Permanent States of Crisis, or Who Sent This Recession?!

“I was speechless. Her situation is very bad, her husband is sick, she has 5 children, she stays in a rented house, she has to spend on the treatment of her husband and she is the sole earner in the family, how can she meet her ends? When she goes to collect scrap she takes along her little daughter, while her husband sits at home and makes wooden ice-cream spoons, from which he can earn not more than 10 rupees a day.”

This excerpt describes the life of Ranjanben Ashokbhai Parmar, a member of the Self-Employed Women’s Association (SEWA) of Ahmedabad, a city in western India where “incomes have declined, days of work decreased, prices have fallen and livelihoods disappeared” in the wake of the global economic recession. In an interview with a SEWA activist, Parmar is said to have cried: “Who sent this recession! Why did they send it?”

Scant attention has focused on how the current global economic crisis has affected the more than one billion slum dwellers around the world, most of whom reside in Asia, Africa and Latin America. In a recent article published in the New Left Review, the Dutch anthropologist Jan Breman begins to broach this question. Breman makes several broad, provocative arguments about the effect of the crisis on so-called informal land and labor markets. Here are three particular statements which caught my attention and warrant further research, conversation and debate:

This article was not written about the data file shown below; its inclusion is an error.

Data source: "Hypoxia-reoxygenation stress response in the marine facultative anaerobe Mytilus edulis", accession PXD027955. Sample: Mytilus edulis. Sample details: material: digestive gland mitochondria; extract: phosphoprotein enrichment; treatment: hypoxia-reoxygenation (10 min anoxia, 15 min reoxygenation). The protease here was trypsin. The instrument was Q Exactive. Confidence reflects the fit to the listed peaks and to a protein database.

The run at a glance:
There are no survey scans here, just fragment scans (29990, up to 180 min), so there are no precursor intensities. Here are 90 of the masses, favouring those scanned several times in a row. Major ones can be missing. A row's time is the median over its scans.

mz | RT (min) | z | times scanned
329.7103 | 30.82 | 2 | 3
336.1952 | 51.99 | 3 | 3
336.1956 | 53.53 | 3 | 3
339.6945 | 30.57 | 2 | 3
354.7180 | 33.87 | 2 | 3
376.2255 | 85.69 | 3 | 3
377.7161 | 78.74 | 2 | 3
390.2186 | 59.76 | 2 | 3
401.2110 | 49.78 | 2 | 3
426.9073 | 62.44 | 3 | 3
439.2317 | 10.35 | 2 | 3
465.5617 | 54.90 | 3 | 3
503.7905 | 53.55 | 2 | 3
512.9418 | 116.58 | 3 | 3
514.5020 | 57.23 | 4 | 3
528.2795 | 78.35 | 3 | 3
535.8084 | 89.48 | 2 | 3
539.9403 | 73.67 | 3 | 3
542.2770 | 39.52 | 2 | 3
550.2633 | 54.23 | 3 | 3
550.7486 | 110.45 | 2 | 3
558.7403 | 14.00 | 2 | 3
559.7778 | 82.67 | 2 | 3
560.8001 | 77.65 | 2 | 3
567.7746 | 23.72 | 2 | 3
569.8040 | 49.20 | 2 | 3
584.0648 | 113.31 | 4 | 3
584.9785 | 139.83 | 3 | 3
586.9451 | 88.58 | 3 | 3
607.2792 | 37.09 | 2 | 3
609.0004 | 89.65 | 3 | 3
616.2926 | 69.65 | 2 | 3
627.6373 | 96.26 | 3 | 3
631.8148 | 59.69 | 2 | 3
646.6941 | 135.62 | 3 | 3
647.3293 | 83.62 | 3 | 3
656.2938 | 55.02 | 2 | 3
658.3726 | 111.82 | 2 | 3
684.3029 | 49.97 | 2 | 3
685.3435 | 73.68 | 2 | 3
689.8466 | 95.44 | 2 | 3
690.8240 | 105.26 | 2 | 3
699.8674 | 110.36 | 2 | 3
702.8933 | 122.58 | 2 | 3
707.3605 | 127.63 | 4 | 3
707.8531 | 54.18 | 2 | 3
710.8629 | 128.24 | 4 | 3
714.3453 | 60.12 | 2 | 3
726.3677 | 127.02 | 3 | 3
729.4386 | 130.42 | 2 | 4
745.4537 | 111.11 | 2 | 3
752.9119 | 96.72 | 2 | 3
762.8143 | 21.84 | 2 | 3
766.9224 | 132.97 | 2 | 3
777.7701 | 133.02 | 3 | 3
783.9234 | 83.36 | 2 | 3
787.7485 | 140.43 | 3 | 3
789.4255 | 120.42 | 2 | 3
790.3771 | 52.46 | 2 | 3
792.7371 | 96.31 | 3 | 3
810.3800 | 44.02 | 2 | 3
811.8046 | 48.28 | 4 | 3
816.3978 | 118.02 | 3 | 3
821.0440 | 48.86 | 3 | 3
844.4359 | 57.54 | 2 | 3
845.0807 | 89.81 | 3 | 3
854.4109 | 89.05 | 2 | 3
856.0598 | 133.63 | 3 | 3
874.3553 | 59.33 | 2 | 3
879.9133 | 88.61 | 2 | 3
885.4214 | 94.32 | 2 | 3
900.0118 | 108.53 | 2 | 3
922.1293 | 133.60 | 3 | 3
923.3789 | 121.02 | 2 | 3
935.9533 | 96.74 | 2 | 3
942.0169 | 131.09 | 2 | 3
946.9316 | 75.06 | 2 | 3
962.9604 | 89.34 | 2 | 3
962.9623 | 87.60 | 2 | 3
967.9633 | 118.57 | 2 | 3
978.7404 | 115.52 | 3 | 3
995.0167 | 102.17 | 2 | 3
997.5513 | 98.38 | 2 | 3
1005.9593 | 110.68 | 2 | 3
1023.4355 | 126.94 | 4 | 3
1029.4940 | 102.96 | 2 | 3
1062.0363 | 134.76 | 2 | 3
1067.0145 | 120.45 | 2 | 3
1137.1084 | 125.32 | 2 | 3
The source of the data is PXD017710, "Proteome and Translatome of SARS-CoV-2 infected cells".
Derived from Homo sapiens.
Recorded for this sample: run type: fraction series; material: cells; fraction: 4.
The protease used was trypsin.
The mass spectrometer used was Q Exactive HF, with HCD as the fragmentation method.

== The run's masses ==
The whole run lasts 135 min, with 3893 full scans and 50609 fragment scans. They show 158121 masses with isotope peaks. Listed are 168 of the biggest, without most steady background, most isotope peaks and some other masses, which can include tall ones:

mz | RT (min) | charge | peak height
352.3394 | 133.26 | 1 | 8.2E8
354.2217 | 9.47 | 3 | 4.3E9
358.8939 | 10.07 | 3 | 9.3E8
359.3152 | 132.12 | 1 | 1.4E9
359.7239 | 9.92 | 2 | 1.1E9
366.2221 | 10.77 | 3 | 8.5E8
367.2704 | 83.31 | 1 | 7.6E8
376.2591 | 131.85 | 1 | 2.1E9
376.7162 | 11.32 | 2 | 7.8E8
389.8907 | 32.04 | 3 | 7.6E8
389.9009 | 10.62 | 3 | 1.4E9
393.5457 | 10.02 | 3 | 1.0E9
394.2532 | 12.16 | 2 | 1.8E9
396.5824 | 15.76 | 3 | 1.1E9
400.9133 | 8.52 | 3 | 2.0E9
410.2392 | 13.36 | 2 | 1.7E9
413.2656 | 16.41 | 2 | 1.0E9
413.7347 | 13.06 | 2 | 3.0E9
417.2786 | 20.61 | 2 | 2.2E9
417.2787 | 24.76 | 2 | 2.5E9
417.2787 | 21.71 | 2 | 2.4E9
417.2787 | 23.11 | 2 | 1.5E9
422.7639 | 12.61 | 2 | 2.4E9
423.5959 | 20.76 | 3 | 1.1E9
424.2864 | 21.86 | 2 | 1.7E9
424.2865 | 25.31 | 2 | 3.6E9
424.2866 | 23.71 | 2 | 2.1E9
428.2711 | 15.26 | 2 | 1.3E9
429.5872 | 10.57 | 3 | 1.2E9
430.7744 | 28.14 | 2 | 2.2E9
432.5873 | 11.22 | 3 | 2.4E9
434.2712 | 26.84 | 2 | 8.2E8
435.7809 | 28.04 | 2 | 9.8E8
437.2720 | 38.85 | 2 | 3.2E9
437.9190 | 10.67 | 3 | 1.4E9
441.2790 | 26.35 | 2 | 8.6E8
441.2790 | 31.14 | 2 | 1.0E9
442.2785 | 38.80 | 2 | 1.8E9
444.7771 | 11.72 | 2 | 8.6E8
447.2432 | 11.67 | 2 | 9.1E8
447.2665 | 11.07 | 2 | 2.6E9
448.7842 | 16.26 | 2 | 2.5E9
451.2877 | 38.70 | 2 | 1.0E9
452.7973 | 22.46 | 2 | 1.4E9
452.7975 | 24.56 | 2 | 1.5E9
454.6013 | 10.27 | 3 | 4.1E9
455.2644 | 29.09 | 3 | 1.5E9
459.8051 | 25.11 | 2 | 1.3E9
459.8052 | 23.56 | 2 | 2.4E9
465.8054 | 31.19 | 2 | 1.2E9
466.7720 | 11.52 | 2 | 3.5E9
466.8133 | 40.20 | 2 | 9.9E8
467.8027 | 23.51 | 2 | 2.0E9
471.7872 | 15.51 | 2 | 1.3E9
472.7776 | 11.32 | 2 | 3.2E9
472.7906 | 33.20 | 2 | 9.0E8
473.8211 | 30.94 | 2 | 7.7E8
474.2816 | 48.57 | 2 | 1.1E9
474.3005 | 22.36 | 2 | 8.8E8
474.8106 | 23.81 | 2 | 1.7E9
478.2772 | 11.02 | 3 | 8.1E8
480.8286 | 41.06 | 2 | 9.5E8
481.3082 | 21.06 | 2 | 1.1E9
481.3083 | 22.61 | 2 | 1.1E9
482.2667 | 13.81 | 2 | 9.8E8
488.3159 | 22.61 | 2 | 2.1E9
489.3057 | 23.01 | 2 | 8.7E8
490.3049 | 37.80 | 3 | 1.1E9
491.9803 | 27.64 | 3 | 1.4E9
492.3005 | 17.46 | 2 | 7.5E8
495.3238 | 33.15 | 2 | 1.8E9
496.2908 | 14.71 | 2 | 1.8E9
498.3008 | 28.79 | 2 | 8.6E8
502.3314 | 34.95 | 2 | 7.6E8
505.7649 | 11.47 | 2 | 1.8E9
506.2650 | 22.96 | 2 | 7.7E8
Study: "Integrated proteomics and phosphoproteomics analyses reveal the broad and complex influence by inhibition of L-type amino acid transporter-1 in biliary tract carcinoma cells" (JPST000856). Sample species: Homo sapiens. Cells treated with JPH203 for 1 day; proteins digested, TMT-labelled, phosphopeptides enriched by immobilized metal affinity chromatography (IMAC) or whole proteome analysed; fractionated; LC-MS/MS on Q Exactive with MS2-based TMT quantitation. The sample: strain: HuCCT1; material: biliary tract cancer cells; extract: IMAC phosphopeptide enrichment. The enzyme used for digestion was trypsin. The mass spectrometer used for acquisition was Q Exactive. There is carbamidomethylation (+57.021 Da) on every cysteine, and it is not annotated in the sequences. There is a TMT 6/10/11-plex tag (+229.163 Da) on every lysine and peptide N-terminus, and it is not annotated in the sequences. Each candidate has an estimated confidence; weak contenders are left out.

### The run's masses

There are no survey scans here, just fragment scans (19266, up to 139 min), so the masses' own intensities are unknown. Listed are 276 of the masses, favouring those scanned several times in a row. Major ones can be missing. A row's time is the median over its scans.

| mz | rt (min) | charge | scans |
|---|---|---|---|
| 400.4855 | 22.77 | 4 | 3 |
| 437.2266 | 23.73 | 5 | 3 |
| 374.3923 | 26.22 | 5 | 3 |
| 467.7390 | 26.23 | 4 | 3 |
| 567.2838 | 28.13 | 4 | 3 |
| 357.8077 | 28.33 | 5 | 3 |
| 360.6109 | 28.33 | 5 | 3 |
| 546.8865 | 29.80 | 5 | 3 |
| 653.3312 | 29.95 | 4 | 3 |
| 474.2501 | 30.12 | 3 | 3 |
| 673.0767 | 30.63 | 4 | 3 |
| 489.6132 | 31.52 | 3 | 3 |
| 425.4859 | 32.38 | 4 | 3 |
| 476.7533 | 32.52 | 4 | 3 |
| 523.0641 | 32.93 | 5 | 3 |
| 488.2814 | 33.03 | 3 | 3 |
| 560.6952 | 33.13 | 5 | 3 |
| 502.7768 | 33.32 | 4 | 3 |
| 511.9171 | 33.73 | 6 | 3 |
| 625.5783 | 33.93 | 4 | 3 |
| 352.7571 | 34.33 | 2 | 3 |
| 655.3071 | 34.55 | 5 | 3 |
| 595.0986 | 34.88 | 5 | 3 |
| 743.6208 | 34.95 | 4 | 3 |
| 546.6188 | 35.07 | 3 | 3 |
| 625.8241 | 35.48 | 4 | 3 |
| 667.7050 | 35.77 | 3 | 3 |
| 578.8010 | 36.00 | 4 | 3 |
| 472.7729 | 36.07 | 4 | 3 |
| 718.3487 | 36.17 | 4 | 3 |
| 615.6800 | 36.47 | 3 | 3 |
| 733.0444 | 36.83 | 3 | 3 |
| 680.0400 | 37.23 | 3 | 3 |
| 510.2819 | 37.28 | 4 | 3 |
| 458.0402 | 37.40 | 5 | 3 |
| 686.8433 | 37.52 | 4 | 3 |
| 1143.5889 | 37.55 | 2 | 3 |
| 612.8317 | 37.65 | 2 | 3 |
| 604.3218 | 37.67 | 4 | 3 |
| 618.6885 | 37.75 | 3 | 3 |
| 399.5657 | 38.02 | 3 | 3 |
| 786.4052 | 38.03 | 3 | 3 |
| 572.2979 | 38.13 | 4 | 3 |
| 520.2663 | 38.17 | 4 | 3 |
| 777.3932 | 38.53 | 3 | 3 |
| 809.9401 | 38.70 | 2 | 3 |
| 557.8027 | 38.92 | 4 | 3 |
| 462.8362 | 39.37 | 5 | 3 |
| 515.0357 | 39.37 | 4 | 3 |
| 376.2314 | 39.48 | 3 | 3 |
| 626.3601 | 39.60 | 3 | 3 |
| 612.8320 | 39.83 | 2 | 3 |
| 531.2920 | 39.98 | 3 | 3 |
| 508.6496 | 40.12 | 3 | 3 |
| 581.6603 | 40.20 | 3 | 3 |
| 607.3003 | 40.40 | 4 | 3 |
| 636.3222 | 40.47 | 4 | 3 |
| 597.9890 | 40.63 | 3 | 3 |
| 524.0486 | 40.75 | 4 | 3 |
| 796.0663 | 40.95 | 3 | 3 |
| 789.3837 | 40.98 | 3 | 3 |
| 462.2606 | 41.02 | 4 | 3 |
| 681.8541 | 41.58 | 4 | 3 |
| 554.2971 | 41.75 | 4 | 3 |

“If one considers income distribution, and not just macro-calculations of gdp, the global downturn has taken a disproportionately higher toll on the most vulnerable sectors: the huge armies of the poorly paid, under-educated, resourceless workers that constitute the overcrowded lower depths of the world economy.”

“From the perspective of the world’s underclasses, what looks like a conjunctural crisis is actually a structural one, the absence of regular and decent employment. The massive army of reserve labour at the bottom of the informal economy is entrapped in a permanent state of crisis which will not be lifted when the Dow Jones Index goes up again.”

“The global crisis is being tackled by a massive transfer of wealth from poor to rich. The logic suggests a return to nineteenth-century beliefs in the principle and practice of natural inequality.”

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